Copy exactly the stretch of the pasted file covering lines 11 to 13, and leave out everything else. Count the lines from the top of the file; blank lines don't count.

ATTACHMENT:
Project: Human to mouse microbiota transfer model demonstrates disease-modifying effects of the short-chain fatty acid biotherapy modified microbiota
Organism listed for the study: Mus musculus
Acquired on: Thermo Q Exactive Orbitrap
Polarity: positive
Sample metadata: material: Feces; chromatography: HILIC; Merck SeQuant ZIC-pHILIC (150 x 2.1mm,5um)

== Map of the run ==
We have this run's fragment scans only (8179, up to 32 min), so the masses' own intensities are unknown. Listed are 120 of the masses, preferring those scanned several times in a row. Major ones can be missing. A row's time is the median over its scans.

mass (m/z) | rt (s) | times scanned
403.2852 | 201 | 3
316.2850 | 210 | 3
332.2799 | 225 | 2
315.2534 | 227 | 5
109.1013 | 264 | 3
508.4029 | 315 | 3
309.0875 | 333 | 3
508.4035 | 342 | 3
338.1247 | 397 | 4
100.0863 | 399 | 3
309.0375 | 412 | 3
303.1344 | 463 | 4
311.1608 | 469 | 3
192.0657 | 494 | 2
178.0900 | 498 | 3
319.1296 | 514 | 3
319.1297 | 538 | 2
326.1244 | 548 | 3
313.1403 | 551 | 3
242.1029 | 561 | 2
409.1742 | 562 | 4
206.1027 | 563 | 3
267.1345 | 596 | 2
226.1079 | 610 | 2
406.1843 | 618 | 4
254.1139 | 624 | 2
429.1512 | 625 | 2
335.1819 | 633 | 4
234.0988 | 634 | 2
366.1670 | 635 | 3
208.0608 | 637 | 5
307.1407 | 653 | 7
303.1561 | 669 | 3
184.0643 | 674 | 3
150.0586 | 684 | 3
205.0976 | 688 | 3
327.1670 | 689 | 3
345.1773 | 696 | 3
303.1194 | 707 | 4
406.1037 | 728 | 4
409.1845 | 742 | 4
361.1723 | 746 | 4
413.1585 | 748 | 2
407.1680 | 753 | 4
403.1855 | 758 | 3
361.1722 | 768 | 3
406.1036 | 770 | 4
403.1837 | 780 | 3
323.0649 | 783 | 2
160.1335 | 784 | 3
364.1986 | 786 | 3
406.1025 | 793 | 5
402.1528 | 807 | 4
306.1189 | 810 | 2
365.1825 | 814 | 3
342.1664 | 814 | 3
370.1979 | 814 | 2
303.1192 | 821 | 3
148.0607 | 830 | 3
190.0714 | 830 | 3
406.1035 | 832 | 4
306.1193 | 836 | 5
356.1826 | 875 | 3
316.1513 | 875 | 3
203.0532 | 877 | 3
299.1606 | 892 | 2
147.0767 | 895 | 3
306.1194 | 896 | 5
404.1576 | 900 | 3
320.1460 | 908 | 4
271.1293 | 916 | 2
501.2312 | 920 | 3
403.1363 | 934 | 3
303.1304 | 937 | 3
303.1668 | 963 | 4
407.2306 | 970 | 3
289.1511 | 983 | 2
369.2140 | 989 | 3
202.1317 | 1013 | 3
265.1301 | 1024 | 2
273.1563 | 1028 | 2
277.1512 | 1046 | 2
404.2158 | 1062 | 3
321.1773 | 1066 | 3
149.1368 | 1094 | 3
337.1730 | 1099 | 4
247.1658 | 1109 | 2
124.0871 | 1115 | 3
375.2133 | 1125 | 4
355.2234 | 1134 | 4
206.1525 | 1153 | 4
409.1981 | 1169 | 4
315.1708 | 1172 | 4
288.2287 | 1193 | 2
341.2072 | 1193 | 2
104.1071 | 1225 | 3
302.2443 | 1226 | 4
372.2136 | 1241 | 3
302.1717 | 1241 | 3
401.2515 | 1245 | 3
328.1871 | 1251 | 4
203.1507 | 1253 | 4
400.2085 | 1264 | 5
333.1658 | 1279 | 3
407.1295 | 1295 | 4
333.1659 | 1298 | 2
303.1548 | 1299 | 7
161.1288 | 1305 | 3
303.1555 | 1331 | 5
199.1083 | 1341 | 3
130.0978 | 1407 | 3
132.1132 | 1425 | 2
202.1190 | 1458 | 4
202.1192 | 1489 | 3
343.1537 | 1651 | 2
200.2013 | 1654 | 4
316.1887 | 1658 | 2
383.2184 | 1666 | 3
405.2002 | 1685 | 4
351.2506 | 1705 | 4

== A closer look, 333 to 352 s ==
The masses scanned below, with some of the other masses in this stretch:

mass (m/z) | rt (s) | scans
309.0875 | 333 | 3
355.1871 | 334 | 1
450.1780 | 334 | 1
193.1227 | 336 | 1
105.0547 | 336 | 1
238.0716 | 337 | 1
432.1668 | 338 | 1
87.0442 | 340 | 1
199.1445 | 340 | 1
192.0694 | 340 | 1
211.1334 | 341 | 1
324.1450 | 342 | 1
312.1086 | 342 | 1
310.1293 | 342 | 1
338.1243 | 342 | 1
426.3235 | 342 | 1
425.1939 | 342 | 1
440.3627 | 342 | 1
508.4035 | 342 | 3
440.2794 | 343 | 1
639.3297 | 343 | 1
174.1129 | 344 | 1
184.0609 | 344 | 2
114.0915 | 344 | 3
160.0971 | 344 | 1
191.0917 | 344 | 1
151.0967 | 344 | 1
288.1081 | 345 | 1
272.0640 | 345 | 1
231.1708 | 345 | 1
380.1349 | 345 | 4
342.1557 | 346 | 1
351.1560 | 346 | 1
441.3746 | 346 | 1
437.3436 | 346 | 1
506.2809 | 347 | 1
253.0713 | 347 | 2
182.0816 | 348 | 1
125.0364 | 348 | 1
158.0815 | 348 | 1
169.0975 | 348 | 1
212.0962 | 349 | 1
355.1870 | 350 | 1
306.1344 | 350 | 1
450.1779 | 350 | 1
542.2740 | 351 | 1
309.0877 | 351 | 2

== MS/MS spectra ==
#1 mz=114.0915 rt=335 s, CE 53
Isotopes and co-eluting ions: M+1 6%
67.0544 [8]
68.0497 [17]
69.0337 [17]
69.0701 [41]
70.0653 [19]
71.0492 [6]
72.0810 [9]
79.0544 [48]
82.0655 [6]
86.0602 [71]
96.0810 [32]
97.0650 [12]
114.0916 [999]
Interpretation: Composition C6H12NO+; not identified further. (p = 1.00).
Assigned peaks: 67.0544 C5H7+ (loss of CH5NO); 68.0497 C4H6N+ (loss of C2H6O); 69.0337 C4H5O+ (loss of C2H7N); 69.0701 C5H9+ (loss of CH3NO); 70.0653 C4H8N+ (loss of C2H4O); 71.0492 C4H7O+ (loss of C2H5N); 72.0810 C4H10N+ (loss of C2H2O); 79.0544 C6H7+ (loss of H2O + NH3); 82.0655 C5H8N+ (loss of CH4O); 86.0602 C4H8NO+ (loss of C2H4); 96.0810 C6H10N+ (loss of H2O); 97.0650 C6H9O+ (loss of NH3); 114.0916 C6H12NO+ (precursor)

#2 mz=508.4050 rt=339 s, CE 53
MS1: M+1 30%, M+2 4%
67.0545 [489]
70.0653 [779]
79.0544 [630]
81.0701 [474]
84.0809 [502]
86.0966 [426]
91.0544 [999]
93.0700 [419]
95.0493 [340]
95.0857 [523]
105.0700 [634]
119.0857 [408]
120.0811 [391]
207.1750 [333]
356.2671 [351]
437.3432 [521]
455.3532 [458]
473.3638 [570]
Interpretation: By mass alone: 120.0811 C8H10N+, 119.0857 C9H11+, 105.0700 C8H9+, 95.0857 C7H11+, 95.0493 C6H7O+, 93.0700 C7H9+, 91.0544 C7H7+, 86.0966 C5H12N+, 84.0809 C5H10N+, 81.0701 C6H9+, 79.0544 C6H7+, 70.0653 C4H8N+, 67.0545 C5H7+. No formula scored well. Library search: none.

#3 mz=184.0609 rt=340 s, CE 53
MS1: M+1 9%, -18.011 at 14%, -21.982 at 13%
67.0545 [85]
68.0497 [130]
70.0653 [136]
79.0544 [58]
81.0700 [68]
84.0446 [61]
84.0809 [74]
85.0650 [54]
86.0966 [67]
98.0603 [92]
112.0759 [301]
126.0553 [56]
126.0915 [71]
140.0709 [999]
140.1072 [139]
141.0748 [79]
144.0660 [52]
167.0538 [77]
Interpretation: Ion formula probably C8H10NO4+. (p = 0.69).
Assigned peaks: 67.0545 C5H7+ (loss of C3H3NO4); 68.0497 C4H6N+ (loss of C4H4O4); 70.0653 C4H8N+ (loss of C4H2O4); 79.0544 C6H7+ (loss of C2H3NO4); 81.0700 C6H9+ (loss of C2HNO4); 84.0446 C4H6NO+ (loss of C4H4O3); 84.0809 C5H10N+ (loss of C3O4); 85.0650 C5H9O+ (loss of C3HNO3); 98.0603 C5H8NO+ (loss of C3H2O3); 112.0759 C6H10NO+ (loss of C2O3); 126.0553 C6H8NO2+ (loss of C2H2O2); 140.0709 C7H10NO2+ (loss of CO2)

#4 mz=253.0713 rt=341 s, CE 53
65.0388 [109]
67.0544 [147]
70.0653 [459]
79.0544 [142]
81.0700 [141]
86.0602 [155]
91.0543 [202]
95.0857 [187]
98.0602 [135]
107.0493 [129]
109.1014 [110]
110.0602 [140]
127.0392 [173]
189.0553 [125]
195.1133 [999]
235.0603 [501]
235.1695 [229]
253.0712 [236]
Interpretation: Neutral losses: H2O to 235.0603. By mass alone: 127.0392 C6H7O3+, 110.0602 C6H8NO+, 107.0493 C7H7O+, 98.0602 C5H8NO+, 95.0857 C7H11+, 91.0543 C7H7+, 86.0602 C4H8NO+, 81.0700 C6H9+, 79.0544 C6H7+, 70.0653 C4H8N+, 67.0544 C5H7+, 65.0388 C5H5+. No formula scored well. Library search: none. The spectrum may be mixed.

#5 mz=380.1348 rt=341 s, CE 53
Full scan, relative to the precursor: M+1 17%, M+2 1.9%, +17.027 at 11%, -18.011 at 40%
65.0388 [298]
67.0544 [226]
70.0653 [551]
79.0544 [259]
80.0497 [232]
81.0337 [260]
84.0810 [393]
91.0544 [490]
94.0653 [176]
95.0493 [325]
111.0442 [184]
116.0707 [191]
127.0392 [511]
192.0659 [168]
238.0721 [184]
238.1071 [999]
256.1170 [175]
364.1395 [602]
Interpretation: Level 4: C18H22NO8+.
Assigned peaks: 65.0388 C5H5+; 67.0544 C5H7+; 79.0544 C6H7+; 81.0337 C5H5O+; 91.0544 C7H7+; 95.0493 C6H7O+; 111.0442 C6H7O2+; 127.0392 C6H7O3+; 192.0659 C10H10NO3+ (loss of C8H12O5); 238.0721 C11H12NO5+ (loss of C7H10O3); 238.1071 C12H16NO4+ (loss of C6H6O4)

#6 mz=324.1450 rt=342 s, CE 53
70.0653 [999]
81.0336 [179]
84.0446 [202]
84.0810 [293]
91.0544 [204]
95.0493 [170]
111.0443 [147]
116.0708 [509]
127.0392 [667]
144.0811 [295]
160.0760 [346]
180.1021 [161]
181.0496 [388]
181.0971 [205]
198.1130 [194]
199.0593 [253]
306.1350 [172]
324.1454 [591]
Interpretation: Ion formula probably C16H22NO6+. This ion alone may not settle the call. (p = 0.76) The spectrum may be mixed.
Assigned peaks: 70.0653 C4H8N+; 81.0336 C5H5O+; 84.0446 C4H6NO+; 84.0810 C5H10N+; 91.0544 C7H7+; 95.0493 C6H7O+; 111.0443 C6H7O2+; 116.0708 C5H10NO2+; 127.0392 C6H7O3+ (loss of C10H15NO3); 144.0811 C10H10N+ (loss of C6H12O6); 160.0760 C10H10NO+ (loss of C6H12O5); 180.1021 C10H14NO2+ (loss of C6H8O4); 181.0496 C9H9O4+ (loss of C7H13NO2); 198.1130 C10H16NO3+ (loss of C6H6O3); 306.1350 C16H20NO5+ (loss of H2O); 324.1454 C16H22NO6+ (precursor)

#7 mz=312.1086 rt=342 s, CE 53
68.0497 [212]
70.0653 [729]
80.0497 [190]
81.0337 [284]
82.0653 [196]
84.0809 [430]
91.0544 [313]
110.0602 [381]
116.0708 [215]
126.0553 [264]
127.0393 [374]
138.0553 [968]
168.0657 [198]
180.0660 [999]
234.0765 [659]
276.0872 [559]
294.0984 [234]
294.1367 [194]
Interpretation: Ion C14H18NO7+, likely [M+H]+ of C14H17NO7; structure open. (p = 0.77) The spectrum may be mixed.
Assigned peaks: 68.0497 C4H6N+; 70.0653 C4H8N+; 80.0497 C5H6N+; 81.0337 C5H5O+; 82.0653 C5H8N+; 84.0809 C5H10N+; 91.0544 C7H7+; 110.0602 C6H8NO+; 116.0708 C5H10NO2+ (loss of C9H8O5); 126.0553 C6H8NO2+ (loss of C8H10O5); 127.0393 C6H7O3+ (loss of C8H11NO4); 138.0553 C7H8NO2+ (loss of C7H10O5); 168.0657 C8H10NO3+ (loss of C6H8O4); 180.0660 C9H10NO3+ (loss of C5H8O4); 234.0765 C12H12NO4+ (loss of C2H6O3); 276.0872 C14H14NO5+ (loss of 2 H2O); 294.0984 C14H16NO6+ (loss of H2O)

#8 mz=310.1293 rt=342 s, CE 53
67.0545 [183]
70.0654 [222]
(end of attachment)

332.2799 | 225 | 2
315.2534 | 227 | 5
109.1013 | 264 | 3